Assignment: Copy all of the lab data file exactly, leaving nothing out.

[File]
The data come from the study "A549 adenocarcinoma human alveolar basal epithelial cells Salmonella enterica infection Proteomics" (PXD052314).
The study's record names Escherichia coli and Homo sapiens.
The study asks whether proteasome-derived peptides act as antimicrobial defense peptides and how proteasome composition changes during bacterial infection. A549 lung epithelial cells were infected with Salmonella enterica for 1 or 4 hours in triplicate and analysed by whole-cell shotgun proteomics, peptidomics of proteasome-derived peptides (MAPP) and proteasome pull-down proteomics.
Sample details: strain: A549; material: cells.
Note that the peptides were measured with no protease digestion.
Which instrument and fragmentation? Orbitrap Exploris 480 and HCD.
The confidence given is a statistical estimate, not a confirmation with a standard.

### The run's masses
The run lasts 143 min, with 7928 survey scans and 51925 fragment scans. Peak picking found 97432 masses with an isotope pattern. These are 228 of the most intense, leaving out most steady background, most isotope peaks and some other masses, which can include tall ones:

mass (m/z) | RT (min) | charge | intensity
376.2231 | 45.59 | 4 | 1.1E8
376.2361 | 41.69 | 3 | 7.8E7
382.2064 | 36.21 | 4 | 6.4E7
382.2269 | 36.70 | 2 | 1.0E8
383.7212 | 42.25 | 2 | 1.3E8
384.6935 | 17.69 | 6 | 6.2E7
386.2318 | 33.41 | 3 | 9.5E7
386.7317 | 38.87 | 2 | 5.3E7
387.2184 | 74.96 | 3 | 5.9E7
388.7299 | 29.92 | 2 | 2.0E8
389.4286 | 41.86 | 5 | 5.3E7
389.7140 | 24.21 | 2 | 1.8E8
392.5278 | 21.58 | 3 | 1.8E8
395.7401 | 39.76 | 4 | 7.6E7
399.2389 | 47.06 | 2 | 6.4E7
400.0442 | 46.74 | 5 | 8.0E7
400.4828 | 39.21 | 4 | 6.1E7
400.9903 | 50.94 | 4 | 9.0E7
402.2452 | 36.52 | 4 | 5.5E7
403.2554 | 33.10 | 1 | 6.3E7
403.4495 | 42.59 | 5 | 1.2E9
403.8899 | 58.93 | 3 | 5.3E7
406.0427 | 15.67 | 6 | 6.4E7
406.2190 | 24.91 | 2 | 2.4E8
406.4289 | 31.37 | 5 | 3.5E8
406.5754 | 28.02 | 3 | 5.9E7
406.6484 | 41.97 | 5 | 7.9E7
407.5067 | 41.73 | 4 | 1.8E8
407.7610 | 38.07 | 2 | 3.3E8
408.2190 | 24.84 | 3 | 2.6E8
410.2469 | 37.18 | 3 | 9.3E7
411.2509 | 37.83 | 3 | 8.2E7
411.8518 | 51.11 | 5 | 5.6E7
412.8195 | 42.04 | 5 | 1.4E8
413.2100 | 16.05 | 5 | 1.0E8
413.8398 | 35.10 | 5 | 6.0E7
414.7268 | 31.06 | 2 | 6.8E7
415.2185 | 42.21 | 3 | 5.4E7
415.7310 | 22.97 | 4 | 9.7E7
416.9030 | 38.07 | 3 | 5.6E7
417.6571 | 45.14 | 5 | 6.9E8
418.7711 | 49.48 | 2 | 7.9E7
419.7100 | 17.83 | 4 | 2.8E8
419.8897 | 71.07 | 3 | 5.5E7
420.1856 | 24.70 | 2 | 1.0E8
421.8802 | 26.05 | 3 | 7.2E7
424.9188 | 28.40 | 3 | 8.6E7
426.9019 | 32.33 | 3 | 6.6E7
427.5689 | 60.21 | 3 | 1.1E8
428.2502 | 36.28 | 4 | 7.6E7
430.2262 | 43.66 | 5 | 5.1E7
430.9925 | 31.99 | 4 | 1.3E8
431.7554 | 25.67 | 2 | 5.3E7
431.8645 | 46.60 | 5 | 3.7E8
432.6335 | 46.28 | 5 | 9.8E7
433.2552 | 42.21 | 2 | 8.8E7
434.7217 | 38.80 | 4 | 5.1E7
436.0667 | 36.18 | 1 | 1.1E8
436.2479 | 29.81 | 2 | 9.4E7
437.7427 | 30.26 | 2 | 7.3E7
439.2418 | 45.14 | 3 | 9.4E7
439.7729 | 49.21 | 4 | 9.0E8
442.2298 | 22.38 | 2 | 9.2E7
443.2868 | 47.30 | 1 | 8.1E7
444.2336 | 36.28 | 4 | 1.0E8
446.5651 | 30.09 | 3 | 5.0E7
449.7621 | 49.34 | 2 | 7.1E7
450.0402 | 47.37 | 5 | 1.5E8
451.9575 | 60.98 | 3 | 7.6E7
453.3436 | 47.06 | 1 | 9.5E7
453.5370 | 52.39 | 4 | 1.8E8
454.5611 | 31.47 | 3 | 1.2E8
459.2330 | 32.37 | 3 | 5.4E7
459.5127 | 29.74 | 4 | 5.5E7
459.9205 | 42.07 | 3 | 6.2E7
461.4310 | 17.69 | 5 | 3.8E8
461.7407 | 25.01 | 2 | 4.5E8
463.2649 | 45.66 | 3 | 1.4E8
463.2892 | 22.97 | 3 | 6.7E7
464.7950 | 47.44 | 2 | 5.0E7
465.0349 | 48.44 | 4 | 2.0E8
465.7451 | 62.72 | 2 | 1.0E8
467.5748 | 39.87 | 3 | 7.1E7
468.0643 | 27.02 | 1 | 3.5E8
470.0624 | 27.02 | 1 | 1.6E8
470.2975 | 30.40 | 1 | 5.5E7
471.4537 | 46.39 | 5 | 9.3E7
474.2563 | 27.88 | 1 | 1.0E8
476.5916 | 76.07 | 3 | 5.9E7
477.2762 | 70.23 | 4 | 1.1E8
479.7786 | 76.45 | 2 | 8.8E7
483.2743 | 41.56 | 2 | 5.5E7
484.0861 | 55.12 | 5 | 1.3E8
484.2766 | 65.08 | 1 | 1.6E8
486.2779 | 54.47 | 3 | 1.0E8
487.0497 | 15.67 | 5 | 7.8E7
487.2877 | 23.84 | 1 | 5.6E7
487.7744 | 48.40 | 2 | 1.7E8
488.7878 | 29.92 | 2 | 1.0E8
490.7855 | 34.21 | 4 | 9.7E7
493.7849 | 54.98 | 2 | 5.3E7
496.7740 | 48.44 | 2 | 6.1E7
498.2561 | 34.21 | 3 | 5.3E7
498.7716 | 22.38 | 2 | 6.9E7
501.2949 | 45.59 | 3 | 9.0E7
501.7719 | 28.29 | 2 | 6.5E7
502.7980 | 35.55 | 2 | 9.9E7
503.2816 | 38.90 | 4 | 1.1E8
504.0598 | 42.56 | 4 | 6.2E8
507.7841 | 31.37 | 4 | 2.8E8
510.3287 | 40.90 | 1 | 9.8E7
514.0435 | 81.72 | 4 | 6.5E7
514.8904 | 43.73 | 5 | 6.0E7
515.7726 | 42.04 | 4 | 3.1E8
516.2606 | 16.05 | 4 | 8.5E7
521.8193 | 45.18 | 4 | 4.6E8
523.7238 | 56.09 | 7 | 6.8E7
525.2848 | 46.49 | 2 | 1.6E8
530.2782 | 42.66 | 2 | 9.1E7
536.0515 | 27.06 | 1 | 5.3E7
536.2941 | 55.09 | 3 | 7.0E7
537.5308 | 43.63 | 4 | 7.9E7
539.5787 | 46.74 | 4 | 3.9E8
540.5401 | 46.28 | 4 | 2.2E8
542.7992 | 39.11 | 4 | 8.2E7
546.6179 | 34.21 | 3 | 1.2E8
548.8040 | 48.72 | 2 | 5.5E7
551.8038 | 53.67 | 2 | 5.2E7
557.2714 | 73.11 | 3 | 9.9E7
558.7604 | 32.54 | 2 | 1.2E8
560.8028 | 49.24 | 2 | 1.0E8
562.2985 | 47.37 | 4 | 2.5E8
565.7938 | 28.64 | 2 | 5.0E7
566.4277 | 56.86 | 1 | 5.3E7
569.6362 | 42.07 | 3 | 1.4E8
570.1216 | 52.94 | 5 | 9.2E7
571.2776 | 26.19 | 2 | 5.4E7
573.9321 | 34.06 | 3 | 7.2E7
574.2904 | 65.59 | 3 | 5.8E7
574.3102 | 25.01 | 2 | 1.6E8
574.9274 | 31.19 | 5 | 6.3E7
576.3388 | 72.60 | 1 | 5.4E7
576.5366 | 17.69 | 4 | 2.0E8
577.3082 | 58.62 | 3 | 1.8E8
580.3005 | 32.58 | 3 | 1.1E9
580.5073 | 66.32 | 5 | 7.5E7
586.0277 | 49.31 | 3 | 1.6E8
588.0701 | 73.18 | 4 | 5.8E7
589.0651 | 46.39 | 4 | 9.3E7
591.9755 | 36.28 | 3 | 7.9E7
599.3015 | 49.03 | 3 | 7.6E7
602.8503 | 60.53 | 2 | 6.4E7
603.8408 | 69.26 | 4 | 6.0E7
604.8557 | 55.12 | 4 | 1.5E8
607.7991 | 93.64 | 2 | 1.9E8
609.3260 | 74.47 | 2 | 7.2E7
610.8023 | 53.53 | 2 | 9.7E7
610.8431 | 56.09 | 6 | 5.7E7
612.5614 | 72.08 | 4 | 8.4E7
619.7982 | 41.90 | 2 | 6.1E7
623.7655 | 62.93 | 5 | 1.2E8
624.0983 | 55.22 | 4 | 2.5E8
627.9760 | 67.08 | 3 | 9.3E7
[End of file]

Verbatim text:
The data come from the study "A549 adenocarcinoma human alveolar basal epithelial cells Salmonella enterica infection Proteomics" (PXD052314).
The study's record names Escherichia coli and Homo sapiens.
The study asks whether proteasome-derived peptides act as antimicrobial defense peptides and how proteasome composition changes during bacterial infection. A549 lung epithelial cells were infected with Salmonella enterica for 1 or 4 hours in triplicate and analysed by whole-cell shotgun proteomics, peptidomics of proteasome-derived peptides (MAPP) and proteasome pull-down proteomics.
Sample details: strain: A549; material: cells.
Note that the peptides were measured with no protease digestion.
Which instrument and fragmentation? Orbitrap Exploris 480 and HCD.
The confidence given is a statistical estimate, not a confirmation with a standard.

### The run's masses
The run lasts 143 min, with 7928 survey scans and 51925 fragment scans. Peak picking found 97432 masses with an isotope pattern. These are 228 of the most intense, leaving out most steady background, most isotope peaks and some other masses, which can include tall ones:

mass (m/z) | RT (min) | charge | intensity
376.2231 | 45.59 | 4 | 1.1E8
376.2361 | 41.69 | 3 | 7.8E7
382.2064 | 36.21 | 4 | 6.4E7
382.2269 | 36.70 | 2 | 1.0E8
383.7212 | 42.25 | 2 | 1.3E8
384.6935 | 17.69 | 6 | 6.2E7
386.2318 | 33.41 | 3 | 9.5E7
386.7317 | 38.87 | 2 | 5.3E7
387.2184 | 74.96 | 3 | 5.9E7
388.7299 | 29.92 | 2 | 2.0E8
389.4286 | 41.86 | 5 | 5.3E7
389.7140 | 24.21 | 2 | 1.8E8
392.5278 | 21.58 | 3 | 1.8E8
395.7401 | 39.76 | 4 | 7.6E7
399.2389 | 47.06 | 2 | 6.4E7
400.0442 | 46.74 | 5 | 8.0E7
400.4828 | 39.21 | 4 | 6.1E7
400.9903 | 50.94 | 4 | 9.0E7
402.2452 | 36.52 | 4 | 5.5E7
403.2554 | 33.10 | 1 | 6.3E7
403.4495 | 42.59 | 5 | 1.2E9
403.8899 | 58.93 | 3 | 5.3E7
406.0427 | 15.67 | 6 | 6.4E7
406.2190 | 24.91 | 2 | 2.4E8
406.4289 | 31.37 | 5 | 3.5E8
406.5754 | 28.02 | 3 | 5.9E7
406.6484 | 41.97 | 5 | 7.9E7
407.5067 | 41.73 | 4 | 1.8E8
407.7610 | 38.07 | 2 | 3.3E8
408.2190 | 24.84 | 3 | 2.6E8
410.2469 | 37.18 | 3 | 9.3E7
411.2509 | 37.83 | 3 | 8.2E7
411.8518 | 51.11 | 5 | 5.6E7
412.8195 | 42.04 | 5 | 1.4E8
413.2100 | 16.05 | 5 | 1.0E8
413.8398 | 35.10 | 5 | 6.0E7
414.7268 | 31.06 | 2 | 6.8E7
415.2185 | 42.21 | 3 | 5.4E7
415.7310 | 22.97 | 4 | 9.7E7
416.9030 | 38.07 | 3 | 5.6E7
417.6571 | 45.14 | 5 | 6.9E8
418.7711 | 49.48 | 2 | 7.9E7
419.7100 | 17.83 | 4 | 2.8E8
419.8897 | 71.07 | 3 | 5.5E7
420.1856 | 24.70 | 2 | 1.0E8
421.8802 | 26.05 | 3 | 7.2E7
424.9188 | 28.40 | 3 | 8.6E7
426.9019 | 32.33 | 3 | 6.6E7
427.5689 | 60.21 | 3 | 1.1E8
428.2502 | 36.28 | 4 | 7.6E7
430.2262 | 43.66 | 5 | 5.1E7
430.9925 | 31.99 | 4 | 1.3E8
431.7554 | 25.67 | 2 | 5.3E7
431.8645 | 46.60 | 5 | 3.7E8
432.6335 | 46.28 | 5 | 9.8E7
433.2552 | 42.21 | 2 | 8.8E7
434.7217 | 38.80 | 4 | 5.1E7
436.0667 | 36.18 | 1 | 1.1E8
436.2479 | 29.81 | 2 | 9.4E7
437.7427 | 30.26 | 2 | 7.3E7
439.2418 | 45.14 | 3 | 9.4E7
439.7729 | 49.21 | 4 | 9.0E8
442.2298 | 22.38 | 2 | 9.2E7
443.2868 | 47.30 | 1 | 8.1E7
444.2336 | 36.28 | 4 | 1.0E8
446.5651 | 30.09 | 3 | 5.0E7
449.7621 | 49.34 | 2 | 7.1E7
450.0402 | 47.37 | 5 | 1.5E8
451.9575 | 60.98 | 3 | 7.6E7
453.3436 | 47.06 | 1 | 9.5E7
453.5370 | 52.39 | 4 | 1.8E8
454.5611 | 31.47 | 3 | 1.2E8
459.2330 | 32.37 | 3 | 5.4E7
459.5127 | 29.74 | 4 | 5.5E7
459.9205 | 42.07 | 3 | 6.2E7
461.4310 | 17.69 | 5 | 3.8E8
461.7407 | 25.01 | 2 | 4.5E8
463.2649 | 45.66 | 3 | 1.4E8
463.2892 | 22.97 | 3 | 6.7E7
464.7950 | 47.44 | 2 | 5.0E7
465.0349 | 48.44 | 4 | 2.0E8
465.7451 | 62.72 | 2 | 1.0E8
467.5748 | 39.87 | 3 | 7.1E7
468.0643 | 27.02 | 1 | 3.5E8
470.0624 | 27.02 | 1 | 1.6E8
470.2975 | 30.40 | 1 | 5.5E7
471.4537 | 46.39 | 5 | 9.3E7
474.2563 | 27.88 | 1 | 1.0E8
476.5916 | 76.07 | 3 | 5.9E7
477.2762 | 70.23 | 4 | 1.1E8
479.7786 | 76.45 | 2 | 8.8E7
483.2743 | 41.56 | 2 | 5.5E7
484.0861 | 55.12 | 5 | 1.3E8
484.2766 | 65.08 | 1 | 1.6E8
486.2779 | 54.47 | 3 | 1.0E8
487.0497 | 15.67 | 5 | 7.8E7
487.2877 | 23.84 | 1 | 5.6E7
487.7744 | 48.40 | 2 | 1.7E8
488.7878 | 29.92 | 2 | 1.0E8
490.7855 | 34.21 | 4 | 9.7E7
493.7849 | 54.98 | 2 | 5.3E7
496.7740 | 48.44 | 2 | 6.1E7
498.2561 | 34.21 | 3 | 5.3E7
498.7716 | 22.38 | 2 | 6.9E7
501.2949 | 45.59 | 3 | 9.0E7
501.7719 | 28.29 | 2 | 6.5E7
502.7980 | 35.55 | 2 | 9.9E7
503.2816 | 38.90 | 4 | 1.1E8
504.0598 | 42.56 | 4 | 6.2E8
507.7841 | 31.37 | 4 | 2.8E8
510.3287 | 40.90 | 1 | 9.8E7
514.0435 | 81.72 | 4 | 6.5E7
514.8904 | 43.73 | 5 | 6.0E7
515.7726 | 42.04 | 4 | 3.1E8
516.2606 | 16.05 | 4 | 8.5E7
521.8193 | 45.18 | 4 | 4.6E8
523.7238 | 56.09 | 7 | 6.8E7
525.2848 | 46.49 | 2 | 1.6E8
530.2782 | 42.66 | 2 | 9.1E7
536.0515 | 27.06 | 1 | 5.3E7
536.2941 | 55.09 | 3 | 7.0E7
537.5308 | 43.63 | 4 | 7.9E7
539.5787 | 46.74 | 4 | 3.9E8
540.5401 | 46.28 | 4 | 2.2E8
542.7992 | 39.11 | 4 | 8.2E7
546.6179 | 34.21 | 3 | 1.2E8
548.8040 | 48.72 | 2 | 5.5E7
551.8038 | 53.67 | 2 | 5.2E7
557.2714 | 73.11 | 3 | 9.9E7
558.7604 | 32.54 | 2 | 1.2E8
560.8028 | 49.24 | 2 | 1.0E8
562.2985 | 47.37 | 4 | 2.5E8
565.7938 | 28.64 | 2 | 5.0E7
566.4277 | 56.86 | 1 | 5.3E7
569.6362 | 42.07 | 3 | 1.4E8
570.1216 | 52.94 | 5 | 9.2E7
571.2776 | 26.19 | 2 | 5.4E7
573.9321 | 34.06 | 3 | 7.2E7
574.2904 | 65.59 | 3 | 5.8E7
574.3102 | 25.01 | 2 | 1.6E8
574.9274 | 31.19 | 5 | 6.3E7
576.3388 | 72.60 | 1 | 5.4E7
576.5366 | 17.69 | 4 | 2.0E8
577.3082 | 58.62 | 3 | 1.8E8
580.3005 | 32.58 | 3 | 1.1E9
580.5073 | 66.32 | 5 | 7.5E7
586.0277 | 49.31 | 3 | 1.6E8
588.0701 | 73.18 | 4 | 5.8E7
589.0651 | 46.39 | 4 | 9.3E7
591.9755 | 36.28 | 3 | 7.9E7
599.3015 | 49.03 | 3 | 7.6E7
602.8503 | 60.53 | 2 | 6.4E7
603.8408 | 69.26 | 4 | 6.0E7
604.8557 | 55.12 | 4 | 1.5E8
607.7991 | 93.64 | 2 | 1.9E8
609.3260 | 74.47 | 2 | 7.2E7
610.8023 | 53.53 | 2 | 9.7E7
610.8431 | 56.09 | 6 | 5.7E7
612.5614 | 72.08 | 4 | 8.4E7
619.7982 | 41.90 | 2 | 6.1E7
623.7655 | 62.93 | 5 | 1.2E8
624.0983 | 55.22 | 4 | 2.5E8
627.9760 | 67.08 | 3 | 9.3E7